Getting ready for the new school year (with extra attitude)

I don't really have a lot to say about these two stories that have come across my screen in the past day, or so. Only, perhaps, that I won't ever understand the need to pass these kinds of laws.

Wisconsin Governor Scott Walker to Prevent Same-Sex Couples Hospital Visitation Rights

And that, thankfully, there are people out there who fight better and smarter than me, and remind me to keep on fighting the nonsense and discrimination.

George Takei responds to "Don't Say Gay" bill
Now that teachers in Tennessee aren't allowed to discuss homosexuality, Sulu has come up with an alternative


At least there's this news to remind me that we might be headed in the right direction:

Poll: Majority in US back same-sex marriage
Gallup shows 53 percent say it should be legal, up from 44 percent last year

Reading The Guardian on a summer Sunday morning

Sometimes when I read the news, especially online, I look for examples of how standard written English is changing. This activity reminds me that teaching students that a well placed and meaningful "lolz," as in this example, is absolutely acceptable for particular audience and purpose. As equally important as knowing the difference between the words "definitely" and "defiantly."

I am currently working on developing some quizzes-stroke-drills that will reinforce such common error type things.

I certainly never thought I would be finding grammar and usage inspiration from hip hop artist Wiz Khalifa this morning. But, as I have been trying to remind myself lately, I really do need to listen to what is really going on out there.

"[. . .] to be an icon you just got to not be afraid. And I'm not afraid. Whatever I do, I do it because I want to do it and because it's completely, 100% me."

That's some serious knowledge about and from a serious generation of learners, thinkers, and doers.

mutli-modal mumbo-jumbo

I've been thinking quite a lot, lately, about what makes a good status message, for example. Or what makes a really good tweet. I mean, there are people who get popular from this kind of stuff. They've got particular style. They know how to say something funny, poignant, relevant, etc. in very short form.

And how is this form the same/different from the art of the thesis? If not, that, really, the rest of the supporting material is, well, non-existent. And all suddenly, I arrive at a comp one lesson plan in which we are analyzing status messages and tweets for the rest of the story -- for the implied whole other wealth of stuff that isn't there.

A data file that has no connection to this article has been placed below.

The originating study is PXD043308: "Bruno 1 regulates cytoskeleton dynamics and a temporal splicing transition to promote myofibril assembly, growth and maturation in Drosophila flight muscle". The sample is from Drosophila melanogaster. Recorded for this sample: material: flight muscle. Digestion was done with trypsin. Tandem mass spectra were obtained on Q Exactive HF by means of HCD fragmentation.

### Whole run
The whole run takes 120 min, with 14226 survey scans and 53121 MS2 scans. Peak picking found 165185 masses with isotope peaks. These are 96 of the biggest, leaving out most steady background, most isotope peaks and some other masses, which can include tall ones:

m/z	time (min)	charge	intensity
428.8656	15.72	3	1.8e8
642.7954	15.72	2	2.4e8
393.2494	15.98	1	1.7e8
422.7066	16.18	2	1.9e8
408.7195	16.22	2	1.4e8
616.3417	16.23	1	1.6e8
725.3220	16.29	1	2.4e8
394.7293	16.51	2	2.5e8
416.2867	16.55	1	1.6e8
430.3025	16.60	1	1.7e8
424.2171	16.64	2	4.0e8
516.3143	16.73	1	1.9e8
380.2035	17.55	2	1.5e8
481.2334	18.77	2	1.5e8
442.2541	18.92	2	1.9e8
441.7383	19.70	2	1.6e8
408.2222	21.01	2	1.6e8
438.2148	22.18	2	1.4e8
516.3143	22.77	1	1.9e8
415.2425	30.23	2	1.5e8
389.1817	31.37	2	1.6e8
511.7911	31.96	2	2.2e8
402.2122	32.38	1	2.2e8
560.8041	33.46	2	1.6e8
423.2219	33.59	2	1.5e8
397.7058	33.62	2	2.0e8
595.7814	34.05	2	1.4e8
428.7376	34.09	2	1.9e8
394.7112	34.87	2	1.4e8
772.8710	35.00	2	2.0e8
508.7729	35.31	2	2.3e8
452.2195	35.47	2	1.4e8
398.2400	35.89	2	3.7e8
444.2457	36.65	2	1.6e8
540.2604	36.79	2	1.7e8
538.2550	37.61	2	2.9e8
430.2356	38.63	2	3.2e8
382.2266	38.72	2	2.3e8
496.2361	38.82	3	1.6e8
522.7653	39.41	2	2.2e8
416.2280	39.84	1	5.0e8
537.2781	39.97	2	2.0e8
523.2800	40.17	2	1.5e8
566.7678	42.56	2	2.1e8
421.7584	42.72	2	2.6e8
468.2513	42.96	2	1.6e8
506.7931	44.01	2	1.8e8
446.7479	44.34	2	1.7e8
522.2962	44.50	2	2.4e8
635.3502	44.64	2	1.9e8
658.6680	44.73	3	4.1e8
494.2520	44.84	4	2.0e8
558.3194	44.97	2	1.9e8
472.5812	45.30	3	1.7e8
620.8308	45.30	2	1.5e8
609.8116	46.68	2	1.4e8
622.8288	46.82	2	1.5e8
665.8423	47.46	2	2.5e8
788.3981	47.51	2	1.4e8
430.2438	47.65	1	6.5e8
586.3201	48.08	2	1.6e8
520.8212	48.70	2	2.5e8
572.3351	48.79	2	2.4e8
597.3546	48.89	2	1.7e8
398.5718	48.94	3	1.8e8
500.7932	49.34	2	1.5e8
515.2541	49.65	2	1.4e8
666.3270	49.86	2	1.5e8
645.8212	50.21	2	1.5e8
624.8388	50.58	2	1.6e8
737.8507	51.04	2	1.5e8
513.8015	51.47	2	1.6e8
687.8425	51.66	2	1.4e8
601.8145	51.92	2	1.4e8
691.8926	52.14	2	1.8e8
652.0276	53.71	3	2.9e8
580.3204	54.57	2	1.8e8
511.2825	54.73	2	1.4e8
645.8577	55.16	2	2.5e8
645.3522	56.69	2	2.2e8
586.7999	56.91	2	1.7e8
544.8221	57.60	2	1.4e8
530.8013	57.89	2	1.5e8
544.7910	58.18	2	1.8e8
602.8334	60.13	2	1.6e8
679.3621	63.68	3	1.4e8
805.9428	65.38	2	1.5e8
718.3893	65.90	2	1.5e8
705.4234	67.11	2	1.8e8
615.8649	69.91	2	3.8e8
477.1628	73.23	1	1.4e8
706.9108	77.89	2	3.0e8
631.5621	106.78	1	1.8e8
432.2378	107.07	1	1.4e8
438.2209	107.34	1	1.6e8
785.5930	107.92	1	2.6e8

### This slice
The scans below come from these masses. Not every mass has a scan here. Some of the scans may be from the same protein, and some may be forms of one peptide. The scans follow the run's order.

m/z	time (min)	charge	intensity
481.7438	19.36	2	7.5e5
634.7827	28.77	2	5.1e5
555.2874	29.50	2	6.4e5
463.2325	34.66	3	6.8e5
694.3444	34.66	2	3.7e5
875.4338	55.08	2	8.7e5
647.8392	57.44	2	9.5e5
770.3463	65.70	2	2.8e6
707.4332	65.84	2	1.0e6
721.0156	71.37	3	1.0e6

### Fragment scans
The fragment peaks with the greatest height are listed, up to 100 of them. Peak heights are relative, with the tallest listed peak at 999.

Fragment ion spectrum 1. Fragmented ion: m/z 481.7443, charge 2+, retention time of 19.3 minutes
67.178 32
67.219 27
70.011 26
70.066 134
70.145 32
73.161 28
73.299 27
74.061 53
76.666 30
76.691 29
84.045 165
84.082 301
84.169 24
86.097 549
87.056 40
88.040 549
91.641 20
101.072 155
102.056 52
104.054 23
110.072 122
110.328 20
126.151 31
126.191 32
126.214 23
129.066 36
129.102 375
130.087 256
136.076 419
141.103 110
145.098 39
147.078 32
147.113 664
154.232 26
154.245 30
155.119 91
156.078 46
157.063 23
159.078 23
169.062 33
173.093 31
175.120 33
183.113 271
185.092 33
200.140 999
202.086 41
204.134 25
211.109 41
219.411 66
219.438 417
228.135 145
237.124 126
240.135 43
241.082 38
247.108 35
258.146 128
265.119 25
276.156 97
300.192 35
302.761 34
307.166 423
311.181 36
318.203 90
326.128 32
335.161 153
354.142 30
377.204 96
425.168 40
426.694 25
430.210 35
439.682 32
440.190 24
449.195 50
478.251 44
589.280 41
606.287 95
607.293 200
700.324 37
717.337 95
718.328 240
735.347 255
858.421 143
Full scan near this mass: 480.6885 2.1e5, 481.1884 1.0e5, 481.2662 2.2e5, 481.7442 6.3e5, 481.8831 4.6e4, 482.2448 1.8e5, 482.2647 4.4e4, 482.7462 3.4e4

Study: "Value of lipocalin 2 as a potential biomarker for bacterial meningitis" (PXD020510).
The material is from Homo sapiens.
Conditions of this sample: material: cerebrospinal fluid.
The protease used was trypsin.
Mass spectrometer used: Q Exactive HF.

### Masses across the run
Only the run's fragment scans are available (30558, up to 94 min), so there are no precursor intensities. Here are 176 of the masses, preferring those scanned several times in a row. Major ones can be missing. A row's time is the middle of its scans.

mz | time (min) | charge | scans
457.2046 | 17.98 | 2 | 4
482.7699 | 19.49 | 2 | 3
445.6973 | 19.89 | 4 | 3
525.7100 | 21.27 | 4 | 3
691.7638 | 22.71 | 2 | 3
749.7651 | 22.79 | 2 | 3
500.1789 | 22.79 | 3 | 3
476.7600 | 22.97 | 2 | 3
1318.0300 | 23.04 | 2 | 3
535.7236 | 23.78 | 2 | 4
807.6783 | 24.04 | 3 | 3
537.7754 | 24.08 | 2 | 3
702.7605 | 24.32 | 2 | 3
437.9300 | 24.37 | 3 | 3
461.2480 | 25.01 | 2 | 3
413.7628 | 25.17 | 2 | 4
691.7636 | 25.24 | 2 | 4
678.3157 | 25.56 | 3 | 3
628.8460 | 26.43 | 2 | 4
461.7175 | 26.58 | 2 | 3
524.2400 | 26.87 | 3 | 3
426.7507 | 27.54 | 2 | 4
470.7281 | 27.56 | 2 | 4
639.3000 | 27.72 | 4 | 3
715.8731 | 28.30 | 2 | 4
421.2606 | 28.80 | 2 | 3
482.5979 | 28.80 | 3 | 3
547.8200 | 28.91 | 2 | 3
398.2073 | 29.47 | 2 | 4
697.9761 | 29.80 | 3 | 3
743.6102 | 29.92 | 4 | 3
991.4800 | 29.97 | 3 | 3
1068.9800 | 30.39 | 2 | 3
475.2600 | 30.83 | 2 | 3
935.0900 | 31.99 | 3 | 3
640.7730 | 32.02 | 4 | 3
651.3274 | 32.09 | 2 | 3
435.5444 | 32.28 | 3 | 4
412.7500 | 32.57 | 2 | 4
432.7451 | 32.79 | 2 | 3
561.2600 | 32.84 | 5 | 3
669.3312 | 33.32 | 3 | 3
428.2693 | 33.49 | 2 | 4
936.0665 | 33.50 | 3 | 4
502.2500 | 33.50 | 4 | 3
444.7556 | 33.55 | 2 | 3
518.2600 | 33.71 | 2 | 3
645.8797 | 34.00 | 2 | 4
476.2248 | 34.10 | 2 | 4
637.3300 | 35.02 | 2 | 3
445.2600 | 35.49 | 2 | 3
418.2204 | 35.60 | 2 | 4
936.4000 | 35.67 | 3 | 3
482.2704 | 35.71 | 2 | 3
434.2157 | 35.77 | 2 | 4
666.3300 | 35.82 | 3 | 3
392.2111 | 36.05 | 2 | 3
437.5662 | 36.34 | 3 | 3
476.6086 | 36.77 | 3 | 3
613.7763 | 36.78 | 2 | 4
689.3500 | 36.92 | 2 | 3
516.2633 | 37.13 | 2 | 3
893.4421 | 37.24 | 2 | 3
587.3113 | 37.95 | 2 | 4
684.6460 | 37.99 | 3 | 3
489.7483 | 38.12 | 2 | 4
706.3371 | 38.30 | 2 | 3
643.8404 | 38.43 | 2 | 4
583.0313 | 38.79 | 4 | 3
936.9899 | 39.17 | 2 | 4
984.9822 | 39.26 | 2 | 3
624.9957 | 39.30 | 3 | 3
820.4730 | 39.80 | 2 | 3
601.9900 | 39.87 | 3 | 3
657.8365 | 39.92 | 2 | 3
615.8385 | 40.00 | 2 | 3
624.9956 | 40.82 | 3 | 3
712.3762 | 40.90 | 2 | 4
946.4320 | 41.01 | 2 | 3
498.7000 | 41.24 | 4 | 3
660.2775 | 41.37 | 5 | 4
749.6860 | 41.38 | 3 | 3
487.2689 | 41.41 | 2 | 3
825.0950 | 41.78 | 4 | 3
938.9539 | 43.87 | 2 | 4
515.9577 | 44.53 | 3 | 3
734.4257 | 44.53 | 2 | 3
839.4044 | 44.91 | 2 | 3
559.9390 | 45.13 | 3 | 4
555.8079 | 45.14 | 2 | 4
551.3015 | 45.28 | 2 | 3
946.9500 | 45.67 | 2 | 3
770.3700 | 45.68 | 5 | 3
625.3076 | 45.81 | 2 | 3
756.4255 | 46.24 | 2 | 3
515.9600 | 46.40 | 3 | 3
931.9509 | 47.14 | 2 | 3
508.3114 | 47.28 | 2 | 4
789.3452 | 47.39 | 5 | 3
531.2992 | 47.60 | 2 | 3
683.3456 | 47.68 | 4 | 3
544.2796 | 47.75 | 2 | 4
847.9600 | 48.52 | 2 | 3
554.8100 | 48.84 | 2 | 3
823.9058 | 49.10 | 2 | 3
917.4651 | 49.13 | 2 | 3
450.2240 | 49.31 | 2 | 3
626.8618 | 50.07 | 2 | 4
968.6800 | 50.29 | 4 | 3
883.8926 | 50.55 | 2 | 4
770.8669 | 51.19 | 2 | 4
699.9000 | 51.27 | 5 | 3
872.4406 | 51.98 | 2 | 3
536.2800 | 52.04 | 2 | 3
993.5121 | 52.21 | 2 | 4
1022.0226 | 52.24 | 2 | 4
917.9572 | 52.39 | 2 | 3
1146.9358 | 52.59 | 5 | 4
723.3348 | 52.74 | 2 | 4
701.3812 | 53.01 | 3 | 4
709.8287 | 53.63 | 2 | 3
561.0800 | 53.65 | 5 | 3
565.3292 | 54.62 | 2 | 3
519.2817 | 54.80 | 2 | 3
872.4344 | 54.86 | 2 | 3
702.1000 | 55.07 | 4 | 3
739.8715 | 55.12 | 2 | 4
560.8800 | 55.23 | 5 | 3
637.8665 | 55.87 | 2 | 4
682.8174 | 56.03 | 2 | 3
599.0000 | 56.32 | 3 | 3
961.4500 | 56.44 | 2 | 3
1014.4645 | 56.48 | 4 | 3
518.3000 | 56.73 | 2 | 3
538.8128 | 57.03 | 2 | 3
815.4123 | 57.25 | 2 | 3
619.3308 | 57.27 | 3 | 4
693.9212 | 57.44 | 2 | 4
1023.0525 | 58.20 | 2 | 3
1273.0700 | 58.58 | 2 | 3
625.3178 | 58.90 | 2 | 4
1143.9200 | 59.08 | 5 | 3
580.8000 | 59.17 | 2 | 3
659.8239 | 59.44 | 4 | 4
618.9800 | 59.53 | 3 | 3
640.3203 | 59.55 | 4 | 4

I know, somehow, this is a great way into teaching the art of the thesis. But I've just got to refine it.

But, I never walked to school barefoot in the snow

I'm trying to write some final exam questions for my Introduction to Literature class. A few weeks ago, I had a question rattling around in my head. It had something to do with the dramatic conventions of tragedy. For inspiration, I started leafing through some textbooks. I refer quite often to the theater text, published in 1989, that I used as an undergraduate.

The introductory material to the section on tragedy begins,

Whimsical assertions that all of us are Platonists or Aristotelians, or liberals or conservatives ("Nature wisely does contrive / That every boy and every gal / That's born into the world alive / Is either a Liberal / Or else a little Conservative"), reveals a tendency to divide things into two. Two is about right: Peace and war, man and woman, day and night, life and death. There may be middle cases; there is the cold war, and Edmund Burke suggested that no one can point to the precise moment that divides the day from night--but Burke also suggested that everyone can make the useful distinction between day and night. The distinction between comedy and tragedy may not always be easy to make, but until the twentieth century it is usually clear enough. Hamlet, which in Horatio's words is concerned with "woe and wonder," is a tragedy; A Midsummer Night's Dream, which in Puck's words is concerned with things that pleasingly "befall preposterously," is a comedy. The best plays of our century, however, are another thing, and the discussion of these plays--somewhat desperately called tragicomedy--will be postponed until later in this chapter. (65)

Types of Drama: Plays and Essays. Fifth Edition. Eds. Barnet, Berman, Burto. Glenville, Illinois: Scott, Foresman & Co, 1989. Print.

Then, I flipped to the "Introduction" to a more contemporary text, published in 2009, and landed on the "Major Moments in the History of Theater":

The Greeks invented drama. Johnny Depp and Angelina Jolie and Will Smith earn millions today because of what the Greeks did twenty-five centuries ago. (xxix)

The Seagull Reader: Plays. Second Edition. Ed. Joseph Kelly. New York: Norton, 2009. Print.

I still haven't written those exam questions. The difference in approach between these two texts reminds me that I need to think more about what I offer my students to model and to think about. There's a lesson in balance here. Somewhere.

101 things I need to do in the next 5 minutes

What does it mean to be a teacher of excellence?